There is hope yet, for Nyama’s lot


LAST Christmas young Pomei Nyama, 18, was a school drop-out with no hope and no future.
Key to his dropping out at Grade 10 from Laloki Secondary School in 2015 was the separation of his parents, which left him in the care of his mother. He had no worser place to sit and ponder over his life’s prospects than at Port Moresby’s Morata suburb. The choices before him were limited and easy to make: to join or not to join the crowd.
Nyama did join the crowd alright, doing the odd street crime and indulging in the dark activities with his peers for the best part of 2016. The opening stretch of road into Morata and the immediate Betari and Lobu streets neighbourhood was their turf, and they were boss.
That was until eleven months ago when a knight in blue armour materialised into his dreams. It was in the form of policeman David Terry, who brought that hope and future Nyama had so much longed for but was seeing disappear from his grasp.
To begin his community policing project, Terry established the Betari Falcons rugby league club and rounded up the streetwise kids of his Morata neighbourhood. For Nyama and gang, Terry was a godsend.
The nuggetty aspiring Kumul was quite a find for Terry and the Falcons because Nyama has since shot to football stardom with the team. He was one of only three from the club, and also the entire NCD Suburban League, selected to play in the Southern Zone trials and later went on to captain the championship winning Southern Zone team that played in the national championships in Lae recently.
Nyama has heaps of sporting ambition and his dreams for further education and emulating his football hero Stargorth Amean, of PNG Hunters and Kumul fame, are now not too far-fetched. The utility back hopes to one day play big time in the National Rugby League in Australia, if luck comes his way.
“We had a tough life and struggled every day,” the kid of mixed Sepik, Chimbu, Kairuku and Goilala parentage shared this week.
“There was nothing else for me to do but join my street buddies and do what everybody else was doing,” he said of their past mischiefs.
Terry, he said, came along at the right time and rescued him and his motley crew from engaging into more dangerous and
dodgy stuff.
“For me it’s been a great opportunity and I am so thankful for that,” Nyama said in Tok Pisin.
“He and the management team have made us realise our worth, to be respectful of ourselves and of others and to become productive citizens. Prior to this happening, many of us did not have teams to play in and would just tag along to the games and try our luck to fit in somewhere.”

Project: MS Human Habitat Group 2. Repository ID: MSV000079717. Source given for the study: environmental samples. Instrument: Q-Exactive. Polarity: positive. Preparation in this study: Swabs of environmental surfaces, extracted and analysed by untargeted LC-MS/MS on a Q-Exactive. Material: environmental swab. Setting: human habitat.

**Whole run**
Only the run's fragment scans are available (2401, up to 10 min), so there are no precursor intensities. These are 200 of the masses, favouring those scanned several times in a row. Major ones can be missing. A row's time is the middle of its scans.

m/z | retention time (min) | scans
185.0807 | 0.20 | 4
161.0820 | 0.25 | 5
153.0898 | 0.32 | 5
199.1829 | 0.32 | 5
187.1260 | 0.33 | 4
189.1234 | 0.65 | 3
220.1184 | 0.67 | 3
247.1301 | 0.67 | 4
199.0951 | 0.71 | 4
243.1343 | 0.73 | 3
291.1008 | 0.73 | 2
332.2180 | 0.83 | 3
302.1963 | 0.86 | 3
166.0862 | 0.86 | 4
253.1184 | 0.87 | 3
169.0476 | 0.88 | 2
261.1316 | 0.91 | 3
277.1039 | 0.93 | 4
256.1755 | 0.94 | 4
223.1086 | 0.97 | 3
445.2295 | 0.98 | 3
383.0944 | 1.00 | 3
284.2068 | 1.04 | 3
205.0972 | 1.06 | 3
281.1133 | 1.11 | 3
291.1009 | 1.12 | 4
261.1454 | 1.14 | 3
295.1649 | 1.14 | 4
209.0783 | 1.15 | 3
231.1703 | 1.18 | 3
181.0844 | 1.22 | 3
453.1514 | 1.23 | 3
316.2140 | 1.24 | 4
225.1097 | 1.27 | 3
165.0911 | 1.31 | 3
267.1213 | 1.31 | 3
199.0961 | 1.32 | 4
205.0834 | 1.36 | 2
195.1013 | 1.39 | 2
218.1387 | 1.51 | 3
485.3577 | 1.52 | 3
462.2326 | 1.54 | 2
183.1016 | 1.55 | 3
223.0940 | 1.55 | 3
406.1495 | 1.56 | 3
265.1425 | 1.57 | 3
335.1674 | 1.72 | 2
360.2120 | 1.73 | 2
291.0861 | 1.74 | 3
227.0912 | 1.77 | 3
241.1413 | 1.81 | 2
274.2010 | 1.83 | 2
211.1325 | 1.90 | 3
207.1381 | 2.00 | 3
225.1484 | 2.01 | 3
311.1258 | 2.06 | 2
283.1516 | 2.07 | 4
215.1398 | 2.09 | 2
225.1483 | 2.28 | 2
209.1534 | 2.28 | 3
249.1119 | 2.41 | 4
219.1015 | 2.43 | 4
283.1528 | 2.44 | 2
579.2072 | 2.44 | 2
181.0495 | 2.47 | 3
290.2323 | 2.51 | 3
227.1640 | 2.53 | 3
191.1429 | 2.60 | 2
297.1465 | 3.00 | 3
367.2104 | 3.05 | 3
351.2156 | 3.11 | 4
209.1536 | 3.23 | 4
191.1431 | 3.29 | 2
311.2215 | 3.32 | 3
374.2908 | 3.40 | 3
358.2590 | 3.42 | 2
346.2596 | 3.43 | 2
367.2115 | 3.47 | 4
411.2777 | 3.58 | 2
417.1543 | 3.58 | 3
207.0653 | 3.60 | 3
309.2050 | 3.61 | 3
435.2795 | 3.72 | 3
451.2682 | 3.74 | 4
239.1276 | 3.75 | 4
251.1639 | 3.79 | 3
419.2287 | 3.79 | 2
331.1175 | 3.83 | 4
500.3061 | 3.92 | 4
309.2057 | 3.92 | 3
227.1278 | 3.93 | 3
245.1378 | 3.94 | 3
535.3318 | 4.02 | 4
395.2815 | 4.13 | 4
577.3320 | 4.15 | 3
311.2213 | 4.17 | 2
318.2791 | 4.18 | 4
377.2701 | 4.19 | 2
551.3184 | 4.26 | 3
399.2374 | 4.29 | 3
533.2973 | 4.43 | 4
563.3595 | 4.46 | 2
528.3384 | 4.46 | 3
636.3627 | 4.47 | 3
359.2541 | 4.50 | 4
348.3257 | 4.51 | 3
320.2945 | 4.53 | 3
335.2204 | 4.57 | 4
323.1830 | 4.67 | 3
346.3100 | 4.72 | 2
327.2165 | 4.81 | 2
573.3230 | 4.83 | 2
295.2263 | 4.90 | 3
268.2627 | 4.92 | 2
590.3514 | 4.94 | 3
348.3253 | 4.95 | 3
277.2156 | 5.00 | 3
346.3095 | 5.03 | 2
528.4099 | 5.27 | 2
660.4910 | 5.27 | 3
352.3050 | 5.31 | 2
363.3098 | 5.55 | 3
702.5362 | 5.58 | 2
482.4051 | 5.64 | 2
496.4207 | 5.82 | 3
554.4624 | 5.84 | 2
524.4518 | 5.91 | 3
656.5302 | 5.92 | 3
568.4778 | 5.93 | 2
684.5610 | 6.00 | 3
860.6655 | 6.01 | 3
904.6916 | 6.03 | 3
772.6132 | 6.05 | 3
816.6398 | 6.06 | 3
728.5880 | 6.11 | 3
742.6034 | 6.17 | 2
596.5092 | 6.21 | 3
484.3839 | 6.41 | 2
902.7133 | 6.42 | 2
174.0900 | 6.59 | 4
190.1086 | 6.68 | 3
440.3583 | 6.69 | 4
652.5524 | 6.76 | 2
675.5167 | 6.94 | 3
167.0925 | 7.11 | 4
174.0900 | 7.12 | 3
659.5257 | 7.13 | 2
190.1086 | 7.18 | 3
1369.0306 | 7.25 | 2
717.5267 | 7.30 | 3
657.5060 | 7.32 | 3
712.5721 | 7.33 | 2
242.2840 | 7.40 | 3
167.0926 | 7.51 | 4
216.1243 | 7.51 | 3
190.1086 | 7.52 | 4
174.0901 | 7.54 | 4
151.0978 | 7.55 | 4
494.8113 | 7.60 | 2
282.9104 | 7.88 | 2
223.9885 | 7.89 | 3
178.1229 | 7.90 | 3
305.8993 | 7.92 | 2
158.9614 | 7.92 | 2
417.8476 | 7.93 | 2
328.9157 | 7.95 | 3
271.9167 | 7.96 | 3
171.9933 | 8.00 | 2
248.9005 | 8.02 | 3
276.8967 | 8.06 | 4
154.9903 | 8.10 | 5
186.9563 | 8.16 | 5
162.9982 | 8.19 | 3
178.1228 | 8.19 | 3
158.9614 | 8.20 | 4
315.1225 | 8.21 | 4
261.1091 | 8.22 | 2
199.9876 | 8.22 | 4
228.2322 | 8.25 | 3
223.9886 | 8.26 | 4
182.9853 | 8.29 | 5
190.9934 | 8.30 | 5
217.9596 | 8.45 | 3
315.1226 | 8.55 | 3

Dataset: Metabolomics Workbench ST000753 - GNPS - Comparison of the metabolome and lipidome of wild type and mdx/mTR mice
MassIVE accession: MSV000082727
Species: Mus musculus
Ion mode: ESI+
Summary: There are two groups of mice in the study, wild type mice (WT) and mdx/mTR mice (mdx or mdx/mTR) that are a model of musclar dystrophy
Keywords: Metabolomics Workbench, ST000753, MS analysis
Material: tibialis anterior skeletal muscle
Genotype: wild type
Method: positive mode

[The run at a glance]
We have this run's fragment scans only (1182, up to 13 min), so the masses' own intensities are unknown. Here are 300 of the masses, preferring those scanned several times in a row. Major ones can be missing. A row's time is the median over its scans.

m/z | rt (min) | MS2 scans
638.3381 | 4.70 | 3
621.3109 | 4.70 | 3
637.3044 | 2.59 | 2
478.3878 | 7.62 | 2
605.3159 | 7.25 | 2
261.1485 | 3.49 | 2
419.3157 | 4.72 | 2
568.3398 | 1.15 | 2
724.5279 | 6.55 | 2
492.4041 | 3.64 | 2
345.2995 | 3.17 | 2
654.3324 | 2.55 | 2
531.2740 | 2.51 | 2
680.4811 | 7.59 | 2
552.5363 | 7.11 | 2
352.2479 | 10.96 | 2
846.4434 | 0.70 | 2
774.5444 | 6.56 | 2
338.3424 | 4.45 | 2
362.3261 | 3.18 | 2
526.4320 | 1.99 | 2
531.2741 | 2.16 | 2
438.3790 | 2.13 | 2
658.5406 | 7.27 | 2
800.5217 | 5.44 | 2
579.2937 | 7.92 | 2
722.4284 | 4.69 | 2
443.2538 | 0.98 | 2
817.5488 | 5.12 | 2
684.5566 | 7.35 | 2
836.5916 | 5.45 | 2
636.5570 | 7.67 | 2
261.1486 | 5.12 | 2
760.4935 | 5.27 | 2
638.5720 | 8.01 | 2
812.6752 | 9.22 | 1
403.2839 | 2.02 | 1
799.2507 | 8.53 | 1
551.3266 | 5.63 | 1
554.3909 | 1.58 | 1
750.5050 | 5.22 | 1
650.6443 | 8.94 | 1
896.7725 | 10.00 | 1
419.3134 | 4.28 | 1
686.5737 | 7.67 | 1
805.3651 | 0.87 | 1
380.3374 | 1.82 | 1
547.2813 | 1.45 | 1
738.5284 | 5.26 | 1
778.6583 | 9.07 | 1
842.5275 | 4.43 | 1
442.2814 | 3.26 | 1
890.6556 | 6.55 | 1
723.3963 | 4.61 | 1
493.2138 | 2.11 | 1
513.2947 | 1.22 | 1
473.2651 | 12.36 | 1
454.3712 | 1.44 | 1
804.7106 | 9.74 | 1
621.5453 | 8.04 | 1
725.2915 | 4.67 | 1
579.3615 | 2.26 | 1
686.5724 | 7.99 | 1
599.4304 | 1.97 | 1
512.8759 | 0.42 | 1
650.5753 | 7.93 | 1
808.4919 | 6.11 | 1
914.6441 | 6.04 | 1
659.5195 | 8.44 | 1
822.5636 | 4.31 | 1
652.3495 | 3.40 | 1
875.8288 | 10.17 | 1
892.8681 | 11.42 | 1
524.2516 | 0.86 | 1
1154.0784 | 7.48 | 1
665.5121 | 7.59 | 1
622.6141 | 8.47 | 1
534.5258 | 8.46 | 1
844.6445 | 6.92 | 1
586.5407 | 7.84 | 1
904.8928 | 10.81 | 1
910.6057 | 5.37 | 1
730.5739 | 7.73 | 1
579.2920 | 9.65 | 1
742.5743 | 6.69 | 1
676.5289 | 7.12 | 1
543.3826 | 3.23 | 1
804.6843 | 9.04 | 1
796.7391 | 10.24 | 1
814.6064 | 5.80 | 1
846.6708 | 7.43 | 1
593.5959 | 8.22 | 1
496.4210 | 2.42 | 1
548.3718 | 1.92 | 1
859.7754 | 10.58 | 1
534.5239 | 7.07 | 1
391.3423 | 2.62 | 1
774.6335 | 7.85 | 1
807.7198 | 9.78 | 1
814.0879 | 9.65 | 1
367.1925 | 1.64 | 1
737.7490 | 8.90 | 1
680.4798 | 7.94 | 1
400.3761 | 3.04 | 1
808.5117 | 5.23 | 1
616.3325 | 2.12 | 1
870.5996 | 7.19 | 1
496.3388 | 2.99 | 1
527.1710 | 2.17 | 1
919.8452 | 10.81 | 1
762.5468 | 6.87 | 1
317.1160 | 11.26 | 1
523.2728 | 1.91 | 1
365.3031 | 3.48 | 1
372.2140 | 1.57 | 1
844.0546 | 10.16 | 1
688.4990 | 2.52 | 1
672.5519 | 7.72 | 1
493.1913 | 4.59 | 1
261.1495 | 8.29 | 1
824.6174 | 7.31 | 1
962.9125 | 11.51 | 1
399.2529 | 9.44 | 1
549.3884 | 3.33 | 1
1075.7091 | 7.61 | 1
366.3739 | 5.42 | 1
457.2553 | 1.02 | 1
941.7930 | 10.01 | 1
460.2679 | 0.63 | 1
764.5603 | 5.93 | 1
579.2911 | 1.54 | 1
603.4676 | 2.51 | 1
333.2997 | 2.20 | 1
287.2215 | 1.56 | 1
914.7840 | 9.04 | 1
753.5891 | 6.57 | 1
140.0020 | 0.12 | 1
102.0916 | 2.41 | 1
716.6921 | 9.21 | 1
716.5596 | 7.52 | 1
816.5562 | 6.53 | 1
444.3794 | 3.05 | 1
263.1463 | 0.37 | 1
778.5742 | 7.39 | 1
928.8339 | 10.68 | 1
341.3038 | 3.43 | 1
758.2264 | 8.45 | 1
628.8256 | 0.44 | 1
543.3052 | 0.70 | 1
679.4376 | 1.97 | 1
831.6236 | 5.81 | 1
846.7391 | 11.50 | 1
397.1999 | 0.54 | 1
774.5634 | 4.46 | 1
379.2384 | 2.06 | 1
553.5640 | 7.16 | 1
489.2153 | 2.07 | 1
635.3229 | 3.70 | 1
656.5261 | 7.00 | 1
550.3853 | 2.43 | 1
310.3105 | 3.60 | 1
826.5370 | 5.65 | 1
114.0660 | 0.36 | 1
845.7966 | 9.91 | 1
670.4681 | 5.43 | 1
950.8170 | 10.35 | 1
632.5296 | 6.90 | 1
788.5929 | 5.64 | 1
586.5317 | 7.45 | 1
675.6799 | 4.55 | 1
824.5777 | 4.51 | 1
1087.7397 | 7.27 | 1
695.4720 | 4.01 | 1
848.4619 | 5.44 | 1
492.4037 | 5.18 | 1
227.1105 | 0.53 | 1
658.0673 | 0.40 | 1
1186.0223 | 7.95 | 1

“We are so pleased that Terry’s made our lives meaningful, it’s been a big morale booster for us. That’s the reason why we will continue to call him ‘papa’.
“You will find that a lot of our boys have changed and now understand what it is like to behave and to have a positive mindset. There is now community unity, there are no more fights and there is peace.”
Nyama is already developing as a player of worth and big promise. At high school he participated in the schoolboys’ league competition and now fits in easily at lock, fullback and winger. For the Falcons he has alternated between the A and B grades. He captained one of the suburban league teams’ Under-20s selection trials to compete for Southern Zone selections.
Nyama recalls that when he was selected into the Southern Zone squad he couldn’t sleep that night out of sheer excitement. The team went on to compete in Lae and returned as zone champions.
“This has been a really good year for me and I have really enjoyed it. Life would have been so different had this opportunity not come around,” he said.
The eldest of four children, Nyama is keen to grab an opportunity to complete his education and find employment in one of the resource projects in the country. He believes becoming a motor mechanic would be the most ideal occupation for him.
He says of the rehabilitation and sporting program; “I am seeing its benefits now and want it to be expanded to other parts of Morata and to all other settlements and suburbs in Port Moresby.”
“The Government has to do more to create opportunities for us the youth because this is our country and we need a future, too. We need to live, we need to sustain ourselves.”
For his mentor Terry, Nyama has all the markings of a class footballer and productive citizen. He says, the young man had the character and resilience to come through a family crisis and is a prime candidate for rehabilitation and development.
He is confident better things are on the horizon for Nyama and his mates. They just have to play right and the rest will fall in place.

  • The writer is a freelance journalist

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